How to Get the Most Out of Your Advertising Campaigns

July 11th, 2009 by | Print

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Before I get into the three primary questions and six key elements of advertising, let’s quickly talk about some of the common types of failing ads. Ads that are too techie, contain too many messages, convey a mixed message, have no proof to back up assertions, display poor branding and are of low frequency don’t produce results. So how do you avoid producing these pitfalls in advertising?

 

Start by asking yourself, these three questions.

 

How do I reach the target audience?

You need to know your target demographic before you do anything else. Determine the mediums (e.g. TV, radio, newspaper, magazines, Internet, etc.) that they use when looking for similar products and services to the one you are promoting in your intended ad.

 

For example, Google Adwords allows you to choose key words associated with your business or product to capture an applicable target market. So if you are advertising a promotion for half off your ebook on pet grooming, you want your ad to appear when people search by say “pet grooming”, “dog grooming” or “pet care” and not for someone looking for “plumbing supplies”. This holds true for any medium where you may be placing your advertisement.

 

How can I keep my message simple?

Start with the top three benefits that you want to communicate about your business, product or service. Now if you had to select only one of those three, which one would you choose?

 

A common mistake is to cram in too much to an ad. Advertisements are bit-sized messages (unless you are doing a 30-minute infomercial). The more you cram in, the less space or time you have to properly convey each benefit and the less that the viewer will digest or remember. You can still get the message out about your other top two benefits by running them as separate ads in your overall campaign.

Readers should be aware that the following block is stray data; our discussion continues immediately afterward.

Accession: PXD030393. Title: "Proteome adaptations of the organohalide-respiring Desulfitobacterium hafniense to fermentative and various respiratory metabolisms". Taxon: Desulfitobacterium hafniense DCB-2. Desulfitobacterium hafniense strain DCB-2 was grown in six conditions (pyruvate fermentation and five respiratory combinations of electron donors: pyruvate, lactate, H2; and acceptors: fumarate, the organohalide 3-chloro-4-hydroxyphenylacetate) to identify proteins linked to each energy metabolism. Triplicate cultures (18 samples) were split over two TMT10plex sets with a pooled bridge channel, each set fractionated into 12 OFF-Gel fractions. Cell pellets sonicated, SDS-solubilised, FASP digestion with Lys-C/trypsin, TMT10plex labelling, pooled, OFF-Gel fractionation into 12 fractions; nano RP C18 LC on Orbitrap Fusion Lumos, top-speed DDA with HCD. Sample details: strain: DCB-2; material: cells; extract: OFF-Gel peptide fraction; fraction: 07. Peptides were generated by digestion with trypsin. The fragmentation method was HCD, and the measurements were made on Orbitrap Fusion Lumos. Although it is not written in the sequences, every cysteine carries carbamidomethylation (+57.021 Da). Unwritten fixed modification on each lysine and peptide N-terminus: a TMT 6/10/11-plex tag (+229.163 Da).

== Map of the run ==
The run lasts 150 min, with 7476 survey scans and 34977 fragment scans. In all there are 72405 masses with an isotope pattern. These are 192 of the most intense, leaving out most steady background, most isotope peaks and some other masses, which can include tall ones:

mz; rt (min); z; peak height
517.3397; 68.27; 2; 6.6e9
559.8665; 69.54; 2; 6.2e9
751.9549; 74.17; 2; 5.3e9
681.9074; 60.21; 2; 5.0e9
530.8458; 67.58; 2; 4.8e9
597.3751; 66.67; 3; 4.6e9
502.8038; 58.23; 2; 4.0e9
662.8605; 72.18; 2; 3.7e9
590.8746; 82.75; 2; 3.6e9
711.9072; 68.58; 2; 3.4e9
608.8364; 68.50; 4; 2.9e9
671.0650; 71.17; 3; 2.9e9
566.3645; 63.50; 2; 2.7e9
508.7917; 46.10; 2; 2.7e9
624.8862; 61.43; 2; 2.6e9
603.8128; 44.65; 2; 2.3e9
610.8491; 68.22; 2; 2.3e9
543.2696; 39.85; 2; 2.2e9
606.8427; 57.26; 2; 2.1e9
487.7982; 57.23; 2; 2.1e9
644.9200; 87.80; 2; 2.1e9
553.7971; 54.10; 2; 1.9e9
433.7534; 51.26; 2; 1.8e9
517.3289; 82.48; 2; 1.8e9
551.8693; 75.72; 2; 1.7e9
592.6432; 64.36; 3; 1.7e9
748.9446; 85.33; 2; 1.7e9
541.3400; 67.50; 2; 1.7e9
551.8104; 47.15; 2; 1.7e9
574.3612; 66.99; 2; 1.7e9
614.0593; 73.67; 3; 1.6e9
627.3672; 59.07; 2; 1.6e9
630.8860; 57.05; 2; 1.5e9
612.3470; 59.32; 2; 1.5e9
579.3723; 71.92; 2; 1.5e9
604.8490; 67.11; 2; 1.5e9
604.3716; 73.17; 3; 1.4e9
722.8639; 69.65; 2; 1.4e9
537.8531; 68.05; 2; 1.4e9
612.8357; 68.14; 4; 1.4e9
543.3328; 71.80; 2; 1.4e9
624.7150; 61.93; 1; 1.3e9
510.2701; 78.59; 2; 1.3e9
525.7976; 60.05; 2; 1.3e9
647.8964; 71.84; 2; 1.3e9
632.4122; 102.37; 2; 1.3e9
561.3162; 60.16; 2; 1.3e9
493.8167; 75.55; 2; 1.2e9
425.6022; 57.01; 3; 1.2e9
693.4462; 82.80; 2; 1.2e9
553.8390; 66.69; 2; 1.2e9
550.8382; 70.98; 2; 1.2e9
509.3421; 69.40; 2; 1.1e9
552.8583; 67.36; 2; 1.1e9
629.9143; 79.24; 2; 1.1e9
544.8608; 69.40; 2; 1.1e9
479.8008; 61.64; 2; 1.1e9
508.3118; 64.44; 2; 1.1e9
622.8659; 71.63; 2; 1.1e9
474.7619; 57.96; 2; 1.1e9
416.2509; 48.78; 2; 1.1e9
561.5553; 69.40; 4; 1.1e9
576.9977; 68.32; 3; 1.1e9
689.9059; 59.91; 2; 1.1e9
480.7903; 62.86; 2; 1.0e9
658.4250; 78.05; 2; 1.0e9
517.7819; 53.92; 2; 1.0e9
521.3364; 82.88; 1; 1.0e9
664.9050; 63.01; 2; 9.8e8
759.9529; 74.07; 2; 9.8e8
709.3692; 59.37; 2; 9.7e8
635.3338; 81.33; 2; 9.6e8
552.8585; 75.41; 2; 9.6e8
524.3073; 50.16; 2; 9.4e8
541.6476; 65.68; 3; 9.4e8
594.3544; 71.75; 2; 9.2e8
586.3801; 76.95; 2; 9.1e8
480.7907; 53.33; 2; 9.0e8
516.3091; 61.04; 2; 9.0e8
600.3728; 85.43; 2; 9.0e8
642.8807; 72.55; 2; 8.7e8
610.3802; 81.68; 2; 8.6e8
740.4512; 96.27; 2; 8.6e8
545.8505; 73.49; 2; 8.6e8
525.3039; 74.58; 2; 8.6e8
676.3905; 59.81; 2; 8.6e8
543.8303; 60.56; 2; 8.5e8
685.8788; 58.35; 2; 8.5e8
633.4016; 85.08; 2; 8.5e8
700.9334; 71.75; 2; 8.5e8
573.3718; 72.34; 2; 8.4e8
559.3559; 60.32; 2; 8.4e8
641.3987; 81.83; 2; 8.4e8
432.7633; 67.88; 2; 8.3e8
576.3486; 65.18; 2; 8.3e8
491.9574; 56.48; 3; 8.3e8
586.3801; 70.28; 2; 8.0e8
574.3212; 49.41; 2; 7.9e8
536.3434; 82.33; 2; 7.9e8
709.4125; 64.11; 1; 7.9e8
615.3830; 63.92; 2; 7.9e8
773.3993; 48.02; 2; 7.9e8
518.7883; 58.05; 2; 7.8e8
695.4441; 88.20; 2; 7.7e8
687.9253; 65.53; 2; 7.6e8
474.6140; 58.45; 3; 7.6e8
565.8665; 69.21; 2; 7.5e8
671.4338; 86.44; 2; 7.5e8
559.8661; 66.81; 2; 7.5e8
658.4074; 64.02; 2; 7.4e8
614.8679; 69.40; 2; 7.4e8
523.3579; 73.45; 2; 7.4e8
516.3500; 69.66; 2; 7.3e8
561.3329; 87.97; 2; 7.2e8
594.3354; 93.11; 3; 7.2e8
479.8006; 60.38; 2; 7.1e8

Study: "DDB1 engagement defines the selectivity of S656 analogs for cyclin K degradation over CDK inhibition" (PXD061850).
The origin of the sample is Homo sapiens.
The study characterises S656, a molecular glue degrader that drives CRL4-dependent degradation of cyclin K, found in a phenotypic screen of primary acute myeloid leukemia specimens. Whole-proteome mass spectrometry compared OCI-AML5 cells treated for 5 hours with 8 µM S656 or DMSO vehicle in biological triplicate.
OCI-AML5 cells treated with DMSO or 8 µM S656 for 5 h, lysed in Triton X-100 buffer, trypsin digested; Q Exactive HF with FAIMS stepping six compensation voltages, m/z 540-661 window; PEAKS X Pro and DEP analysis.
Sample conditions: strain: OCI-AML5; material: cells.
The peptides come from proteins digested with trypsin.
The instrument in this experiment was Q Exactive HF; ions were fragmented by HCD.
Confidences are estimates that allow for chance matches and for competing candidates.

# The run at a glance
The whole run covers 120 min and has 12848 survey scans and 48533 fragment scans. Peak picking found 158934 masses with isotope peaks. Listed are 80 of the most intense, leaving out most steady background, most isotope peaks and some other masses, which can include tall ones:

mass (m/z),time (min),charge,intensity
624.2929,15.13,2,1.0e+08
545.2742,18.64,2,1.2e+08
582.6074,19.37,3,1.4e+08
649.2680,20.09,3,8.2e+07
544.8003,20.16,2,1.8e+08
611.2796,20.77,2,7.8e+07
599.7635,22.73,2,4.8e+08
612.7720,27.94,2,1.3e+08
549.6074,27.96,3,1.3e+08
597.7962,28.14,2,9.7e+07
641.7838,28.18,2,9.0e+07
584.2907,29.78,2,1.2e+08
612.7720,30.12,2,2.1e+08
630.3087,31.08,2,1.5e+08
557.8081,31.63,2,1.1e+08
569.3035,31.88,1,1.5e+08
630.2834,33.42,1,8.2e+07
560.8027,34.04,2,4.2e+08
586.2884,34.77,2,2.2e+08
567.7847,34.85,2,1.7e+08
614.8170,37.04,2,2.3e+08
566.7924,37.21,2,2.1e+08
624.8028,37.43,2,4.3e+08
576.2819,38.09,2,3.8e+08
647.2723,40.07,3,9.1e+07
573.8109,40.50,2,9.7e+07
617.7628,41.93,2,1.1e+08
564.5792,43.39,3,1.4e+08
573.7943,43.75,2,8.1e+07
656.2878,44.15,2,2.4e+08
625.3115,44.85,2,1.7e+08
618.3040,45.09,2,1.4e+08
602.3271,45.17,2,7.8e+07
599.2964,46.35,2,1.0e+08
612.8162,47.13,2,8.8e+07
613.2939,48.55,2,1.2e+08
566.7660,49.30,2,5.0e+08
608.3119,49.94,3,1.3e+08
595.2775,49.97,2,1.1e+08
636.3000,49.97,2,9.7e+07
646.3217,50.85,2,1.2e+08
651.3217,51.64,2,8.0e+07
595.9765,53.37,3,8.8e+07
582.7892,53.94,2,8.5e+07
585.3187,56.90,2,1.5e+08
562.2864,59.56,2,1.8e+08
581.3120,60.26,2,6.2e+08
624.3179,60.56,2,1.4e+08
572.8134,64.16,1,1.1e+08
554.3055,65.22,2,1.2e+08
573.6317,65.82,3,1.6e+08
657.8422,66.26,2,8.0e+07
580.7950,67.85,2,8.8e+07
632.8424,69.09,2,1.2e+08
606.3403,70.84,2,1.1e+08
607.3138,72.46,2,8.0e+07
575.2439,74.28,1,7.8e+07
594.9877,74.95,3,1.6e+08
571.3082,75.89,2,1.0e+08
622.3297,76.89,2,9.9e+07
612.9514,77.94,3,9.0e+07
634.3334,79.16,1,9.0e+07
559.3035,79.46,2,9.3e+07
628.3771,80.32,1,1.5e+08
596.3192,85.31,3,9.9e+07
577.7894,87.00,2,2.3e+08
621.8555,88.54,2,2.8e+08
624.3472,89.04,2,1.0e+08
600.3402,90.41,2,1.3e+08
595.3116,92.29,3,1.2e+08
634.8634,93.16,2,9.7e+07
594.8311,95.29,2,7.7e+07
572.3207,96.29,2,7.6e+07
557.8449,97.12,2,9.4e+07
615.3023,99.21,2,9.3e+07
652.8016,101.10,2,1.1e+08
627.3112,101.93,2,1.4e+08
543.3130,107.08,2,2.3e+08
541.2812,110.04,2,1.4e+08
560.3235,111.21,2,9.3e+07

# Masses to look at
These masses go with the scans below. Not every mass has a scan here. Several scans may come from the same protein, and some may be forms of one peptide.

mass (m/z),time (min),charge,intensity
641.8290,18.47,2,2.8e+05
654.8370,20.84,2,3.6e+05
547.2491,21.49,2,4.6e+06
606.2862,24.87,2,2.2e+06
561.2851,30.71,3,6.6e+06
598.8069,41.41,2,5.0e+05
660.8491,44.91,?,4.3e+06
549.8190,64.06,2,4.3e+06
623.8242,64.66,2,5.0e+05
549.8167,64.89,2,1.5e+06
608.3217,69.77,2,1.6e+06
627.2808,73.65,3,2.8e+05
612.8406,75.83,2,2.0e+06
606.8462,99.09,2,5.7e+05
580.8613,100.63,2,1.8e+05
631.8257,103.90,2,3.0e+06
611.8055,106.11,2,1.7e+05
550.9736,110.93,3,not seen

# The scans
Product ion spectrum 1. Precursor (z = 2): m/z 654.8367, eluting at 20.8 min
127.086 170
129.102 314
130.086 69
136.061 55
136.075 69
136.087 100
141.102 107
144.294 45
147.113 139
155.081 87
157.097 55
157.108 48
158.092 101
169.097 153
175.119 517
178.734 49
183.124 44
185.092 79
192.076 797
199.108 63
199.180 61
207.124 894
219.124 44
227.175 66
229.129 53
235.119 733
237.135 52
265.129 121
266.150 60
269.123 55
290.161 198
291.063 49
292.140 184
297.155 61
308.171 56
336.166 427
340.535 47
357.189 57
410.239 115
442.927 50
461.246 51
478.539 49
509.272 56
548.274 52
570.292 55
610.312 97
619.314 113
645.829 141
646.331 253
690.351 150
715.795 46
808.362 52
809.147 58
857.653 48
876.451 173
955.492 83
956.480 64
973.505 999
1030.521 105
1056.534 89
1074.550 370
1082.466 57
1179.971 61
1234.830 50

How do I communicate the message?

What creativity will you apply to your advertisement? If you are trying to convey the benefit that your service saves time, how do you creatively show the delineation between the benefit a customer using your product achieves (i.e. what they do with all of their free time) and the other person who doesn’t use your service (i.e. still struggling doing things the old fashion way)?

 

Now that you’ve asked and answered the three primary questions, complete these six elements to ensure that your advertising works.

 

1. Attention

You need to grab your target customers’ attention. We are inundated with ads watching TV, browsing the Internet, reading the paper and driving around town. How will your ad stand out and take hold of your target audience, grabbing their attention to read or listen to what you have to say?

 

Have you seen the latest T-Mobile ad where the company sends a team of pros out in suits going door-to-door to capture business in a suburban neighborhood? Each homeowner shuts the door in their faces before they can finish their message. Then T-Mobile gets the bright idea of sending out the beautiful and captivating Catherine Zeta-Jones to capture the attention of John Q. Homeowner with just a couple of words.